4) The swings. No matter how good you are, you will have swings. Good runs and Bad Runs will come and go. Some will last an eternity, some will be over in a flash. If someone sucks out some negative equity on you once, for your buy-in, hey-ho, twice, hey-ho. How about 5 times in a row? Man youíre not a happy bunny, but what has happened? A: nothing that defies the laws of gravity. It is simply a small cold streak. What is important is how much has this bad luck has cost you. At 2%, then it has cost you 10%Öwell thatís OK. At 3%, then it had cost you 15%, well thatís OK too. Playing the $100 buy-ins with a $300 bankroll? Well, you didnít even get past 3 hands and youíre wiped out completely. Anyone who thinks cold streaks are 3 or so bad beats in close succession hasnít really been born yet, 1000 hands of poker data? Nothing, 5000 hands, nothing. 3 million hands, well now you have seen some natural swings, the good and the bad. If you have made a good profit over a few hours of poker in your life, this doesnít constitute thinking a pro-poker playing lifestyle awaits. You need volumes of data/hands. After this you will see the importance of the low%.

Record Keeping

Record your data. All of it. Yes, all of it. No cheating. Donít record 3 winning sessions, then when you lose your forth, suddenly decide not to do it. Record it all. Use software, use pens and notebooks, use whatever method. But do not cheat yourself by not recording. Hide the notebooks if wish, but donít hide the reality from yourself. Are you winning enough? Do you need to change levels because of a cold streak?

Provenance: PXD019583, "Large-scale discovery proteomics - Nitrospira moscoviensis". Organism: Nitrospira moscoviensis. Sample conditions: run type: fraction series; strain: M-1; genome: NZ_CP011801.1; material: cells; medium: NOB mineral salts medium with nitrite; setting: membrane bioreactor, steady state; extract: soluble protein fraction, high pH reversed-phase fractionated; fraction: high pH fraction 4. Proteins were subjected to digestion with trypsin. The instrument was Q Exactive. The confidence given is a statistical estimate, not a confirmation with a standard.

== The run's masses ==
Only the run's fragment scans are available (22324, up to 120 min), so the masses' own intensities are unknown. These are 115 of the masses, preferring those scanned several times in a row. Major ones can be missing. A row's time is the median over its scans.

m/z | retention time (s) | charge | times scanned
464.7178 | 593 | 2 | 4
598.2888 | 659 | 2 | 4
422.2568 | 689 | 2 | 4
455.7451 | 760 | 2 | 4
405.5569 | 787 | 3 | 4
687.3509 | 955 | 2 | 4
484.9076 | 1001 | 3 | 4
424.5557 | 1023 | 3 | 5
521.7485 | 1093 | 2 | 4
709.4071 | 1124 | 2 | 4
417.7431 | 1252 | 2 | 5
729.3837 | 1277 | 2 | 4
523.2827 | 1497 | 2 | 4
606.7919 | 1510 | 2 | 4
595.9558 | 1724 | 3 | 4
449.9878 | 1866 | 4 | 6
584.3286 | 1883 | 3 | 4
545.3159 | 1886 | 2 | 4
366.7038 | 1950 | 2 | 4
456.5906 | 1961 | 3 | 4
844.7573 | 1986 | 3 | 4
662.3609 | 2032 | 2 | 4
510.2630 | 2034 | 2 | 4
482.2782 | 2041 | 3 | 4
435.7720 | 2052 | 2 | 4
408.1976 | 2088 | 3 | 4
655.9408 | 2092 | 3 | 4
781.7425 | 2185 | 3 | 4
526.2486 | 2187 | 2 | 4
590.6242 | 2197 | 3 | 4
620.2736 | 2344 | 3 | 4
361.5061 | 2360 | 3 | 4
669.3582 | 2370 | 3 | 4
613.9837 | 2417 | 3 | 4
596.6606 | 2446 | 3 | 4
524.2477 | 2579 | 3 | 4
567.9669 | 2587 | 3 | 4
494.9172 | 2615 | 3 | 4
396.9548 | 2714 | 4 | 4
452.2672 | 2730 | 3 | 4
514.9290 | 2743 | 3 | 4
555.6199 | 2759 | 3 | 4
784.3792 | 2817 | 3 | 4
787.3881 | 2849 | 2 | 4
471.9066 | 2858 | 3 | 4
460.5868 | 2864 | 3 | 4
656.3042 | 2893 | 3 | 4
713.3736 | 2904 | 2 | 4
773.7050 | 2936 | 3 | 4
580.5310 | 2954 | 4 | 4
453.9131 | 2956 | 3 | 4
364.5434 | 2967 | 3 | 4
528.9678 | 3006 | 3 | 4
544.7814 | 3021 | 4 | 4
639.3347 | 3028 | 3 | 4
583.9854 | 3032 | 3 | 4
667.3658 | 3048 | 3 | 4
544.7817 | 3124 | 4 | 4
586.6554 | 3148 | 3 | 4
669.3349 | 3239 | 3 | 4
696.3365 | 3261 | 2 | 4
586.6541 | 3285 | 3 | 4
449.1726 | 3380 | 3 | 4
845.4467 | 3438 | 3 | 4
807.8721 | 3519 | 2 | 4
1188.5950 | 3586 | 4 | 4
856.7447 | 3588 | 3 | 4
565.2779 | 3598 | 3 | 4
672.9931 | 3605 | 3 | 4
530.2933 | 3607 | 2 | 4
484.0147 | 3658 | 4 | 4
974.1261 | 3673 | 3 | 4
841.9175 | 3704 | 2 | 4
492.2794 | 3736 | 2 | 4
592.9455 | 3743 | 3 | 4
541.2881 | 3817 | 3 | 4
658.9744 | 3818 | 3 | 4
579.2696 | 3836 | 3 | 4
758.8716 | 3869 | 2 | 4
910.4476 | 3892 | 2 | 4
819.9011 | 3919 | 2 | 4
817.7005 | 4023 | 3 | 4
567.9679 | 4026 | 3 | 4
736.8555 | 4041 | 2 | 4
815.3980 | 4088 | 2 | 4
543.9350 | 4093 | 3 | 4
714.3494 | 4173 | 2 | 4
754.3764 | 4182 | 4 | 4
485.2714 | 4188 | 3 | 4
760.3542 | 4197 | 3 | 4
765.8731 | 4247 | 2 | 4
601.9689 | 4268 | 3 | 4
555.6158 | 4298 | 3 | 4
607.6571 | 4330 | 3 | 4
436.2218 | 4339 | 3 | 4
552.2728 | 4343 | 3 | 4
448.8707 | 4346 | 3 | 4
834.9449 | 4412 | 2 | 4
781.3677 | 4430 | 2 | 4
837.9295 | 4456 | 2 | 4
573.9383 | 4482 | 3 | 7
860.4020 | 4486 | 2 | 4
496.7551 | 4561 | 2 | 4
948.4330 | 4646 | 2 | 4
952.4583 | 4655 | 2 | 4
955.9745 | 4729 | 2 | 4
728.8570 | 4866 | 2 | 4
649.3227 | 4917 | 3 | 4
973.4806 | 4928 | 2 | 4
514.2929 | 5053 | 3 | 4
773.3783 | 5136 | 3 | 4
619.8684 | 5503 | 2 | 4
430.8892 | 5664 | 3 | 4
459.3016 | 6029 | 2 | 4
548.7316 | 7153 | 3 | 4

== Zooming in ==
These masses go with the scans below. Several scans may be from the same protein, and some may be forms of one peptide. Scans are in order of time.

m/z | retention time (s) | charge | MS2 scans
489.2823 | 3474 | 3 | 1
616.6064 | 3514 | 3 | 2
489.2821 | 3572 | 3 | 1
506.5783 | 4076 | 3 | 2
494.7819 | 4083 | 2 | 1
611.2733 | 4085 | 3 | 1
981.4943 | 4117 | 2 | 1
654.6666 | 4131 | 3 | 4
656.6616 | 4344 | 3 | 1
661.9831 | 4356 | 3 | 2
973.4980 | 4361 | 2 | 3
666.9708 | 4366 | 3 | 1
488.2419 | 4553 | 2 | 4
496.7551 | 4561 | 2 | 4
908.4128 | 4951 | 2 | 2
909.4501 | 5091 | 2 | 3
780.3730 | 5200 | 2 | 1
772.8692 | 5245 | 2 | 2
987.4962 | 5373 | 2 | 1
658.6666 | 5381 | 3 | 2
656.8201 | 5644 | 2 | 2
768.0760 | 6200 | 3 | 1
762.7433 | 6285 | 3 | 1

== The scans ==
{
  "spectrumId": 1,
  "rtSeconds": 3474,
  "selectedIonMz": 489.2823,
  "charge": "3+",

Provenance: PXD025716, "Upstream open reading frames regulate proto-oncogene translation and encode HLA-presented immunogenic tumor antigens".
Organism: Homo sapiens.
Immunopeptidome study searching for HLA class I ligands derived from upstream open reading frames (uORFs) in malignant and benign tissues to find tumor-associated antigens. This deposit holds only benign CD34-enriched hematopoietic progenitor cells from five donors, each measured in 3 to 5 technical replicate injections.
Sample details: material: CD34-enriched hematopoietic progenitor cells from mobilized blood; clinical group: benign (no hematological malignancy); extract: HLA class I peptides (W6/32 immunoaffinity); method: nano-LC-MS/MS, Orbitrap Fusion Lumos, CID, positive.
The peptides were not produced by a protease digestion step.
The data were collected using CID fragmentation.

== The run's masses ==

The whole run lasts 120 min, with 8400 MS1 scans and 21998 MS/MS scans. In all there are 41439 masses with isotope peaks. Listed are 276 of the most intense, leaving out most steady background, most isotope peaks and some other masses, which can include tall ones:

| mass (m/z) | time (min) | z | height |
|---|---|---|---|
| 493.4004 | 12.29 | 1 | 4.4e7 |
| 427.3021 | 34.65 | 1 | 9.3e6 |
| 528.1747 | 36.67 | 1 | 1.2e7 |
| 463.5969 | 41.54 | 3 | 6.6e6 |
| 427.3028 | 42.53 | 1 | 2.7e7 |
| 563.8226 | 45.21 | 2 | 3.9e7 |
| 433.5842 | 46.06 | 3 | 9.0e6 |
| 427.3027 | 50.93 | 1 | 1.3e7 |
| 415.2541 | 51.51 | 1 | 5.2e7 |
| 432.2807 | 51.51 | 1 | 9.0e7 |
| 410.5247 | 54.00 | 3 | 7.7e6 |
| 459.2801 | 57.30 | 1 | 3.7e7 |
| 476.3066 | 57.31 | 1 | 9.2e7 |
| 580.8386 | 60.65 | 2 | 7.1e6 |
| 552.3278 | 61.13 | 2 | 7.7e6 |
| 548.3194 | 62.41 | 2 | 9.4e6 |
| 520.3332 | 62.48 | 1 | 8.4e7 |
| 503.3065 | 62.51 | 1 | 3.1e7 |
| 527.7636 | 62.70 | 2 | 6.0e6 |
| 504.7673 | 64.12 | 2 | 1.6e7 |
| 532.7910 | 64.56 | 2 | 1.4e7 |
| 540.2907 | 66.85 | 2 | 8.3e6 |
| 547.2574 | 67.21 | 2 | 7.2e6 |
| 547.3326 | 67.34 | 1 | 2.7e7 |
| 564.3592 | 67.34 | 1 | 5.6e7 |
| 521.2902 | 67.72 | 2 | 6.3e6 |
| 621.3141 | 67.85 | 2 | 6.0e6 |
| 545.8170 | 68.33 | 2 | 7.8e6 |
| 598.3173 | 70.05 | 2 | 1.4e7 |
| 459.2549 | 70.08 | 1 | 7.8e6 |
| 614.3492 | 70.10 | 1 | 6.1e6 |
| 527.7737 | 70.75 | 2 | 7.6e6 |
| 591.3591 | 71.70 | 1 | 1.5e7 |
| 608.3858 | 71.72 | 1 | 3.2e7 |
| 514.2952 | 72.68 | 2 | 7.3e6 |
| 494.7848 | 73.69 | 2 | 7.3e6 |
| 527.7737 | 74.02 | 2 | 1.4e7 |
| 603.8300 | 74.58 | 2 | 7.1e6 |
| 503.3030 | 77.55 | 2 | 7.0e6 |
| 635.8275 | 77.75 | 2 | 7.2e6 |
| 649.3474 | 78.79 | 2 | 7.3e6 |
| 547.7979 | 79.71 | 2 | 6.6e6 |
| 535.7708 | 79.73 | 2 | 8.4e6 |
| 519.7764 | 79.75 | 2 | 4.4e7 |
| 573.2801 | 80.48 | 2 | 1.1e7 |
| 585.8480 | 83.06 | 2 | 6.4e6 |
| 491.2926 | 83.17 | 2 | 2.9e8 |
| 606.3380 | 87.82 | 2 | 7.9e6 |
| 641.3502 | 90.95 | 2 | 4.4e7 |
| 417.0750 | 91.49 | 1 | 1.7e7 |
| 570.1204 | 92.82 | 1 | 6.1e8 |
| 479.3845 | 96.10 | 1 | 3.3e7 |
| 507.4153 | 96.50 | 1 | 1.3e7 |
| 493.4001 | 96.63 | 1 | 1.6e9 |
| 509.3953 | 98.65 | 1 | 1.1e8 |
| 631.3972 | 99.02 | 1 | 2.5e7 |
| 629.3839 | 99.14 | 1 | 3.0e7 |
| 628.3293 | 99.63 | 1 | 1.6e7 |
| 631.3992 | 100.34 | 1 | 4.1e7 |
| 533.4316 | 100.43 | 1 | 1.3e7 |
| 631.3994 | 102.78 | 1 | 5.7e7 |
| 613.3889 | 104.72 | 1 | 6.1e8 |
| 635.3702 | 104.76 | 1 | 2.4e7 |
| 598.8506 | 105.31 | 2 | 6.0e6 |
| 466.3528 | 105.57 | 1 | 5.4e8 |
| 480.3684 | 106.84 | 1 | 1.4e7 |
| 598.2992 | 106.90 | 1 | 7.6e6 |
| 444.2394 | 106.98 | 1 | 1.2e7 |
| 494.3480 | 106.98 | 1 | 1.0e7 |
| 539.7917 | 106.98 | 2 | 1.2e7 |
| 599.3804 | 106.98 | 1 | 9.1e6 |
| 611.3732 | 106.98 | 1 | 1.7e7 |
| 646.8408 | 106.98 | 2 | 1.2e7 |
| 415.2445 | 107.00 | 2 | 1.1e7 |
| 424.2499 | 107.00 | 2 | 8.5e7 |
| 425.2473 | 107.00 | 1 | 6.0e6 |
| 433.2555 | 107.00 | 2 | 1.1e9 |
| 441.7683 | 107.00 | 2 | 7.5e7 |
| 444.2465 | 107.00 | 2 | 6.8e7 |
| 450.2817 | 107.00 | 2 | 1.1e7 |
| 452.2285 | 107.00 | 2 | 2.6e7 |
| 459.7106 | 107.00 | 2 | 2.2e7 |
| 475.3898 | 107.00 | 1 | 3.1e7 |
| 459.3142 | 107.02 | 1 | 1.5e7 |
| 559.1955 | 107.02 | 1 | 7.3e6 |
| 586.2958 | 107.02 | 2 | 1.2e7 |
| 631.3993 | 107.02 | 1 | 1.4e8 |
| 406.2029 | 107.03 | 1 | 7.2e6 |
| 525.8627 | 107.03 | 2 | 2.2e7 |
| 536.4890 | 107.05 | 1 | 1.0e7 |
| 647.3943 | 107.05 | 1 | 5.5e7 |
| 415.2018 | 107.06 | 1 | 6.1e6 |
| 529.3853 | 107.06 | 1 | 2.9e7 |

Waiting for hands, or waiting for good boards, or good draws or whatever can be very tiresome. It is boring. (try playing a few million hands of strategic poker and tell me otherwise). The reason why players come and go in a few months so often is not because they are bad (OK, sometimes it is ), it is because of the boredom. They donít even think about it like this, but it is true. The reason we play above our level is boredom. We seek thrills, we seek quick money. We donít want to play for 3 hours to make a few bucks, we want to win the lottery. To avoid this, and lets be honest it is difficult, you may want to have an MTT ticking over in the background, or more to the point multi-table. Donít do too many. Between 2 and 4 is fine.

Reassessing your level

How often should you reassess your level? Some might say after every hand (lol), some after every session, some after every day. For me I think once a week is appropriate. Moving up and down too quickly doesnít really allow for much bedding in or natural swings. If you want a safety net then ĎReassess once a week, except if 25% of my bankroll has been wiped out within the current weak, in which case reassess your level there and thení. It is important to do this, therefore if a long cold swing is in its infancy you will keep it at bay.


If you are not on a determined upward cycle of levels increase, then cashing out all of the amount above your starting bankroll for the week is not wrong. Eg start week = $1000, end week = $1100. How determined am I to get to the next level? If not bothered, then cash out $100 and play at same level by same rules. If you really want to move up quickly, then donít cash out at all. Often the reality comes to finding a percentage somewhere in-between (eg cash out x% of any amount I am up for the week).